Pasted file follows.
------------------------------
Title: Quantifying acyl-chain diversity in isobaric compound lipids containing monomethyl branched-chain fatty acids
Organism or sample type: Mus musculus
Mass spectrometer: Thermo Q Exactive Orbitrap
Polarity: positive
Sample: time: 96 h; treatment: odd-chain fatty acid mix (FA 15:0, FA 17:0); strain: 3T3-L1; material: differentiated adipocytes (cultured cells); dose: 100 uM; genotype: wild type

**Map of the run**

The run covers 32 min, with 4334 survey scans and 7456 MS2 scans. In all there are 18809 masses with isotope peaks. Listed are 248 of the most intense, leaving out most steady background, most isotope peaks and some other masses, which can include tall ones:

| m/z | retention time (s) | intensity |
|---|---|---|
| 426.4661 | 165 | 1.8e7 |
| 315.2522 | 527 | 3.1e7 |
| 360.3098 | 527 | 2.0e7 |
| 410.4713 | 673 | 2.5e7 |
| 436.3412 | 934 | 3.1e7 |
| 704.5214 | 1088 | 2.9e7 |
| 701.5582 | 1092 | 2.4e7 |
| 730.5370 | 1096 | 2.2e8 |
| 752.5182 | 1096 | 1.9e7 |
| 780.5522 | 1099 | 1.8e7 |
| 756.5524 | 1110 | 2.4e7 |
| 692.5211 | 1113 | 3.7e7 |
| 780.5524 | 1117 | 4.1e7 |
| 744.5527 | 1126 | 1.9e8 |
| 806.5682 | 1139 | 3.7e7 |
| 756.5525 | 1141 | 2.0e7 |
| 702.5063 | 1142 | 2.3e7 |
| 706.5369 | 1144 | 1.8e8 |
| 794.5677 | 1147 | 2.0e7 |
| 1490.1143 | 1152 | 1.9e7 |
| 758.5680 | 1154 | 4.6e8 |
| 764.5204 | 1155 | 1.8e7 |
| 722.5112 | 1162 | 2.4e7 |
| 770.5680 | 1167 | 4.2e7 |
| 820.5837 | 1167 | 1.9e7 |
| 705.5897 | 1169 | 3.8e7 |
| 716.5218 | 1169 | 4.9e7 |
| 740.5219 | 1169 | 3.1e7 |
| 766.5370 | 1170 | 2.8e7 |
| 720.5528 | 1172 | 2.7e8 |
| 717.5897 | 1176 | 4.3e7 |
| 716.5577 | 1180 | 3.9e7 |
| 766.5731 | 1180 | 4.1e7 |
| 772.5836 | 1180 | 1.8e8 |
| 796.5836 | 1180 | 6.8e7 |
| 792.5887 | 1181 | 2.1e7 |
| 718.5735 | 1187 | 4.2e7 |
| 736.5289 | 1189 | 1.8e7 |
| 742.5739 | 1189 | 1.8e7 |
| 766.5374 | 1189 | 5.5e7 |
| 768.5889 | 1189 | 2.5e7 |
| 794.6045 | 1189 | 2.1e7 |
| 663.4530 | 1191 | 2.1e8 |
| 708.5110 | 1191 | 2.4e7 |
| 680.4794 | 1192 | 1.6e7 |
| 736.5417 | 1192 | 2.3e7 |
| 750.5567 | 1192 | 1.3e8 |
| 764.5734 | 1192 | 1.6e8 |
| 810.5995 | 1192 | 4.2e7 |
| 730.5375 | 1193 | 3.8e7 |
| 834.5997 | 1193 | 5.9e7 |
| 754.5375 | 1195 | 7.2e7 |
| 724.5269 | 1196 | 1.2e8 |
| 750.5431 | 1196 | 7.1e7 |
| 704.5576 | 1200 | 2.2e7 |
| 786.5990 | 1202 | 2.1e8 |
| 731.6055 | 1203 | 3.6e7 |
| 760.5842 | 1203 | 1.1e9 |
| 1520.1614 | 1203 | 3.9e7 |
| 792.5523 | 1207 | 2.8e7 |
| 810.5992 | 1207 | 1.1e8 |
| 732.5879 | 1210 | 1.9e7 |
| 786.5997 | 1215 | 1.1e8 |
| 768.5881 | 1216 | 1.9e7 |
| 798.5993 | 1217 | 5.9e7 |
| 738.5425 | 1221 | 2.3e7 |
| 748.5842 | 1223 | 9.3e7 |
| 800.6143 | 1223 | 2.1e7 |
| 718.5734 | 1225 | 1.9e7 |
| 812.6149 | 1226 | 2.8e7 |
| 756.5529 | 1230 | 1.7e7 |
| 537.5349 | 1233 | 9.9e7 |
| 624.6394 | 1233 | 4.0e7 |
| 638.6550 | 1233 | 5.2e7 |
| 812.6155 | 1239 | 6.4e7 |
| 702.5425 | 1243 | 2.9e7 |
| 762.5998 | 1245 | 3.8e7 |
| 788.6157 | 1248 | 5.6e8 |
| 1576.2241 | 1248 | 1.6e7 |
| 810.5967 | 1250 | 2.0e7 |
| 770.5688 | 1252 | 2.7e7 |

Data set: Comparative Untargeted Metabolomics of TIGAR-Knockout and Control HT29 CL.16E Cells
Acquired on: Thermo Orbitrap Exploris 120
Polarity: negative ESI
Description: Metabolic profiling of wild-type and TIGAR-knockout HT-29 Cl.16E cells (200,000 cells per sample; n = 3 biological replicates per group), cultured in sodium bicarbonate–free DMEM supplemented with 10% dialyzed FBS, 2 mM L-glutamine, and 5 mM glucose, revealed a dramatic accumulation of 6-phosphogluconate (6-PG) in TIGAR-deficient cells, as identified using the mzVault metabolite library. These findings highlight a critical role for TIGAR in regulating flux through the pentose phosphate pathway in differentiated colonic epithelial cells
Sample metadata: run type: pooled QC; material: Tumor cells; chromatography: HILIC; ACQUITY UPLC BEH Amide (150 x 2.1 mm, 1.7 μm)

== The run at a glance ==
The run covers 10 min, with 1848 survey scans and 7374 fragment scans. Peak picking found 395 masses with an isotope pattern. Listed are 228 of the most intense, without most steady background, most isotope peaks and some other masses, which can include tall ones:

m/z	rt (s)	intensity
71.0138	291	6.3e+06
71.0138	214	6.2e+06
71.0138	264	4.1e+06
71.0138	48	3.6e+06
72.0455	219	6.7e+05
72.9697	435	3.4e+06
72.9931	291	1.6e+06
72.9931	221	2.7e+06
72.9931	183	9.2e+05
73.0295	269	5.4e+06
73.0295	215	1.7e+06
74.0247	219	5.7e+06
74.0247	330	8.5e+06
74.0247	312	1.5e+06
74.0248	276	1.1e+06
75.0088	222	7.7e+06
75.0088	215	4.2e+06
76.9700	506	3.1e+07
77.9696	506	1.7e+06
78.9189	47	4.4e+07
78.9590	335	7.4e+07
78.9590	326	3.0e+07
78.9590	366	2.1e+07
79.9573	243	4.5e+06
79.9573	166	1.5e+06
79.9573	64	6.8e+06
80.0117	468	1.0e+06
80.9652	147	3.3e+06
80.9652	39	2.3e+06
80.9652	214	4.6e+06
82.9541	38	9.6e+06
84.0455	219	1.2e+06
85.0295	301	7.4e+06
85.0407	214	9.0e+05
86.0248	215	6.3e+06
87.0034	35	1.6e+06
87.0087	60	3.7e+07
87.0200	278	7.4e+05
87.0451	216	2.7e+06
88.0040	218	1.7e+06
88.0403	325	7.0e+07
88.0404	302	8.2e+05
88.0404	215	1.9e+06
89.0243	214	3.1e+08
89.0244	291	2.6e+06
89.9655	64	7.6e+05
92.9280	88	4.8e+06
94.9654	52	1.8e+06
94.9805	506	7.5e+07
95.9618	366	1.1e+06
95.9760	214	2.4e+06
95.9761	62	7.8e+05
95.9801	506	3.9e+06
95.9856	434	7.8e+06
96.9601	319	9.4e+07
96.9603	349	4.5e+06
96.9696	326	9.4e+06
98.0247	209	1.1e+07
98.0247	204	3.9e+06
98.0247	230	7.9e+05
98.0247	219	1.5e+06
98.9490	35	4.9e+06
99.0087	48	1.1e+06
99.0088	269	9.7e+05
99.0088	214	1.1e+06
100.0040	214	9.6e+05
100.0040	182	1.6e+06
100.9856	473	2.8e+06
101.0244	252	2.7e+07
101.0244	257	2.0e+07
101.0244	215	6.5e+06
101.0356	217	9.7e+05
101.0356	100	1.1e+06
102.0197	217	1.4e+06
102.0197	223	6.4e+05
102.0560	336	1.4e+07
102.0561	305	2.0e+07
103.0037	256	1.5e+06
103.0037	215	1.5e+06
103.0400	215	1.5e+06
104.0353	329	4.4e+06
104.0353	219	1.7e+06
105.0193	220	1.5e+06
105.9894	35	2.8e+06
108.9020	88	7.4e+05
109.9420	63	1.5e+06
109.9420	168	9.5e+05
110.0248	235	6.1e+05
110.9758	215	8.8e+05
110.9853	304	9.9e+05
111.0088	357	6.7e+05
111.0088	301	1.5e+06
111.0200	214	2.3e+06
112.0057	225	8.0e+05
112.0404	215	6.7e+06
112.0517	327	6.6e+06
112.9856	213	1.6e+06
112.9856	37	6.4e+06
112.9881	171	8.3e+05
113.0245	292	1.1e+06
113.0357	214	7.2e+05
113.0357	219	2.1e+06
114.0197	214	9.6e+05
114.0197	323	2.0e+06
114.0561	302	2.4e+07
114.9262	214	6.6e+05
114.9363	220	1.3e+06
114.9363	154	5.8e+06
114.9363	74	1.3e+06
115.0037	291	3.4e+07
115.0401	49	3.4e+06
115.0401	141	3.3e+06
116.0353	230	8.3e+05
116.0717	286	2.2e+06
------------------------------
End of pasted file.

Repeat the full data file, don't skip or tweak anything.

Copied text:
Title: Quantifying acyl-chain diversity in isobaric compound lipids containing monomethyl branched-chain fatty acids
Organism or sample type: Mus musculus
Mass spectrometer: Thermo Q Exactive Orbitrap
Polarity: positive
Sample: time: 96 h; treatment: odd-chain fatty acid mix (FA 15:0, FA 17:0); strain: 3T3-L1; material: differentiated adipocytes (cultured cells); dose: 100 uM; genotype: wild type

**Map of the run**

The run covers 32 min, with 4334 survey scans and 7456 MS2 scans. In all there are 18809 masses with isotope peaks. Listed are 248 of the most intense, leaving out most steady background, most isotope peaks and some other masses, which can include tall ones:

| m/z | retention time (s) | intensity |
|---|---|---|
| 426.4661 | 165 | 1.8e7 |
| 315.2522 | 527 | 3.1e7 |
| 360.3098 | 527 | 2.0e7 |
| 410.4713 | 673 | 2.5e7 |
| 436.3412 | 934 | 3.1e7 |
| 704.5214 | 1088 | 2.9e7 |
| 701.5582 | 1092 | 2.4e7 |
| 730.5370 | 1096 | 2.2e8 |
| 752.5182 | 1096 | 1.9e7 |
| 780.5522 | 1099 | 1.8e7 |
| 756.5524 | 1110 | 2.4e7 |
| 692.5211 | 1113 | 3.7e7 |
| 780.5524 | 1117 | 4.1e7 |
| 744.5527 | 1126 | 1.9e8 |
| 806.5682 | 1139 | 3.7e7 |
| 756.5525 | 1141 | 2.0e7 |
| 702.5063 | 1142 | 2.3e7 |
| 706.5369 | 1144 | 1.8e8 |
| 794.5677 | 1147 | 2.0e7 |
| 1490.1143 | 1152 | 1.9e7 |
| 758.5680 | 1154 | 4.6e8 |
| 764.5204 | 1155 | 1.8e7 |
| 722.5112 | 1162 | 2.4e7 |
| 770.5680 | 1167 | 4.2e7 |
| 820.5837 | 1167 | 1.9e7 |
| 705.5897 | 1169 | 3.8e7 |
| 716.5218 | 1169 | 4.9e7 |
| 740.5219 | 1169 | 3.1e7 |
| 766.5370 | 1170 | 2.8e7 |
| 720.5528 | 1172 | 2.7e8 |
| 717.5897 | 1176 | 4.3e7 |
| 716.5577 | 1180 | 3.9e7 |
| 766.5731 | 1180 | 4.1e7 |
| 772.5836 | 1180 | 1.8e8 |
| 796.5836 | 1180 | 6.8e7 |
| 792.5887 | 1181 | 2.1e7 |
| 718.5735 | 1187 | 4.2e7 |
| 736.5289 | 1189 | 1.8e7 |
| 742.5739 | 1189 | 1.8e7 |
| 766.5374 | 1189 | 5.5e7 |
| 768.5889 | 1189 | 2.5e7 |
| 794.6045 | 1189 | 2.1e7 |
| 663.4530 | 1191 | 2.1e8 |
| 708.5110 | 1191 | 2.4e7 |
| 680.4794 | 1192 | 1.6e7 |
| 736.5417 | 1192 | 2.3e7 |
| 750.5567 | 1192 | 1.3e8 |
| 764.5734 | 1192 | 1.6e8 |
| 810.5995 | 1192 | 4.2e7 |
| 730.5375 | 1193 | 3.8e7 |
| 834.5997 | 1193 | 5.9e7 |
| 754.5375 | 1195 | 7.2e7 |
| 724.5269 | 1196 | 1.2e8 |
| 750.5431 | 1196 | 7.1e7 |
| 704.5576 | 1200 | 2.2e7 |
| 786.5990 | 1202 | 2.1e8 |
| 731.6055 | 1203 | 3.6e7 |
| 760.5842 | 1203 | 1.1e9 |
| 1520.1614 | 1203 | 3.9e7 |
| 792.5523 | 1207 | 2.8e7 |
| 810.5992 | 1207 | 1.1e8 |
| 732.5879 | 1210 | 1.9e7 |
| 786.5997 | 1215 | 1.1e8 |
| 768.5881 | 1216 | 1.9e7 |
| 798.5993 | 1217 | 5.9e7 |
| 738.5425 | 1221 | 2.3e7 |
| 748.5842 | 1223 | 9.3e7 |
| 800.6143 | 1223 | 2.1e7 |
| 718.5734 | 1225 | 1.9e7 |
| 812.6149 | 1226 | 2.8e7 |
| 756.5529 | 1230 | 1.7e7 |
| 537.5349 | 1233 | 9.9e7 |
| 624.6394 | 1233 | 4.0e7 |
| 638.6550 | 1233 | 5.2e7 |
| 812.6155 | 1239 | 6.4e7 |
| 702.5425 | 1243 | 2.9e7 |
| 762.5998 | 1245 | 3.8e7 |
| 788.6157 | 1248 | 5.6e8 |
| 1576.2241 | 1248 | 1.6e7 |
| 810.5967 | 1250 | 2.0e7 |
| 770.5688 | 1252 | 2.7e7 |

Data set: Comparative Untargeted Metabolomics of TIGAR-Knockout and Control HT29 CL.16E Cells
Acquired on: Thermo Orbitrap Exploris 120
Polarity: negative ESI
Description: Metabolic profiling of wild-type and TIGAR-knockout HT-29 Cl.16E cells (200,000 cells per sample; n = 3 biological replicates per group), cultured in sodium bicarbonate–free DMEM supplemented with 10% dialyzed FBS, 2 mM L-glutamine, and 5 mM glucose, revealed a dramatic accumulation of 6-phosphogluconate (6-PG) in TIGAR-deficient cells, as identified using the mzVault metabolite library. These findings highlight a critical role for TIGAR in regulating flux through the pentose phosphate pathway in differentiated colonic epithelial cells
Sample metadata: run type: pooled QC; material: Tumor cells; chromatography: HILIC; ACQUITY UPLC BEH Amide (150 x 2.1 mm, 1.7 μm)

== The run at a glance ==
The run covers 10 min, with 1848 survey scans and 7374 fragment scans. Peak picking found 395 masses with an isotope pattern. Listed are 228 of the most intense, without most steady background, most isotope peaks and some other masses, which can include tall ones:

m/z	rt (s)	intensity
71.0138	291	6.3e+06
71.0138	214	6.2e+06
71.0138	264	4.1e+06
71.0138	48	3.6e+06
72.0455	219	6.7e+05
72.9697	435	3.4e+06
72.9931	291	1.6e+06
72.9931	221	2.7e+06
72.9931	183	9.2e+05
73.0295	269	5.4e+06
73.0295	215	1.7e+06
74.0247	219	5.7e+06
74.0247	330	8.5e+06
74.0247	312	1.5e+06
74.0248	276	1.1e+06
75.0088	222	7.7e+06
75.0088	215	4.2e+06
76.9700	506	3.1e+07
77.9696	506	1.7e+06
78.9189	47	4.4e+07
78.9590	335	7.4e+07
78.9590	326	3.0e+07
78.9590	366	2.1e+07
79.9573	243	4.5e+06
79.9573	166	1.5e+06
79.9573	64	6.8e+06
80.0117	468	1.0e+06
80.9652	147	3.3e+06
80.9652	39	2.3e+06
80.9652	214	4.6e+06
82.9541	38	9.6e+06
84.0455	219	1.2e+06
85.0295	301	7.4e+06
85.0407	214	9.0e+05
86.0248	215	6.3e+06
87.0034	35	1.6e+06
87.0087	60	3.7e+07
87.0200	278	7.4e+05
87.0451	216	2.7e+06
88.0040	218	1.7e+06
88.0403	325	7.0e+07
88.0404	302	8.2e+05
88.0404	215	1.9e+06
89.0243	214	3.1e+08
89.0244	291	2.6e+06
89.9655	64	7.6e+05
92.9280	88	4.8e+06
94.9654	52	1.8e+06
94.9805	506	7.5e+07
95.9618	366	1.1e+06
95.9760	214	2.4e+06
95.9761	62	7.8e+05
95.9801	506	3.9e+06
95.9856	434	7.8e+06
96.9601	319	9.4e+07
96.9603	349	4.5e+06
96.9696	326	9.4e+06
98.0247	209	1.1e+07
98.0247	204	3.9e+06
98.0247	230	7.9e+05
98.0247	219	1.5e+06
98.9490	35	4.9e+06
99.0087	48	1.1e+06
99.0088	269	9.7e+05
99.0088	214	1.1e+06
100.0040	214	9.6e+05
100.0040	182	1.6e+06
100.9856	473	2.8e+06
101.0244	252	2.7e+07
101.0244	257	2.0e+07
101.0244	215	6.5e+06
101.0356	217	9.7e+05
101.0356	100	1.1e+06
102.0197	217	1.4e+06
102.0197	223	6.4e+05
102.0560	336	1.4e+07
102.0561	305	2.0e+07
103.0037	256	1.5e+06
103.0037	215	1.5e+06
103.0400	215	1.5e+06
104.0353	329	4.4e+06
104.0353	219	1.7e+06
105.0193	220	1.5e+06
105.9894	35	2.8e+06
108.9020	88	7.4e+05
109.9420	63	1.5e+06
109.9420	168	9.5e+05
110.0248	235	6.1e+05
110.9758	215	8.8e+05
110.9853	304	9.9e+05
111.0088	357	6.7e+05
111.0088	301	1.5e+06
111.0200	214	2.3e+06
112.0057	225	8.0e+05
112.0404	215	6.7e+06
112.0517	327	6.6e+06
112.9856	213	1.6e+06
112.9856	37	6.4e+06
112.9881	171	8.3e+05
113.0245	292	1.1e+06
113.0357	214	7.2e+05
113.0357	219	2.1e+06
114.0197	214	9.6e+05
114.0197	323	2.0e+06
114.0561	302	2.4e+07
114.9262	214	6.6e+05
114.9363	220	1.3e+06
114.9363	154	5.8e+06
114.9363	74	1.3e+06
115.0037	291	3.4e+07
115.0401	49	3.4e+06
115.0401	141	3.3e+06
116.0353	230	8.3e+05
116.0717	286	2.2e+06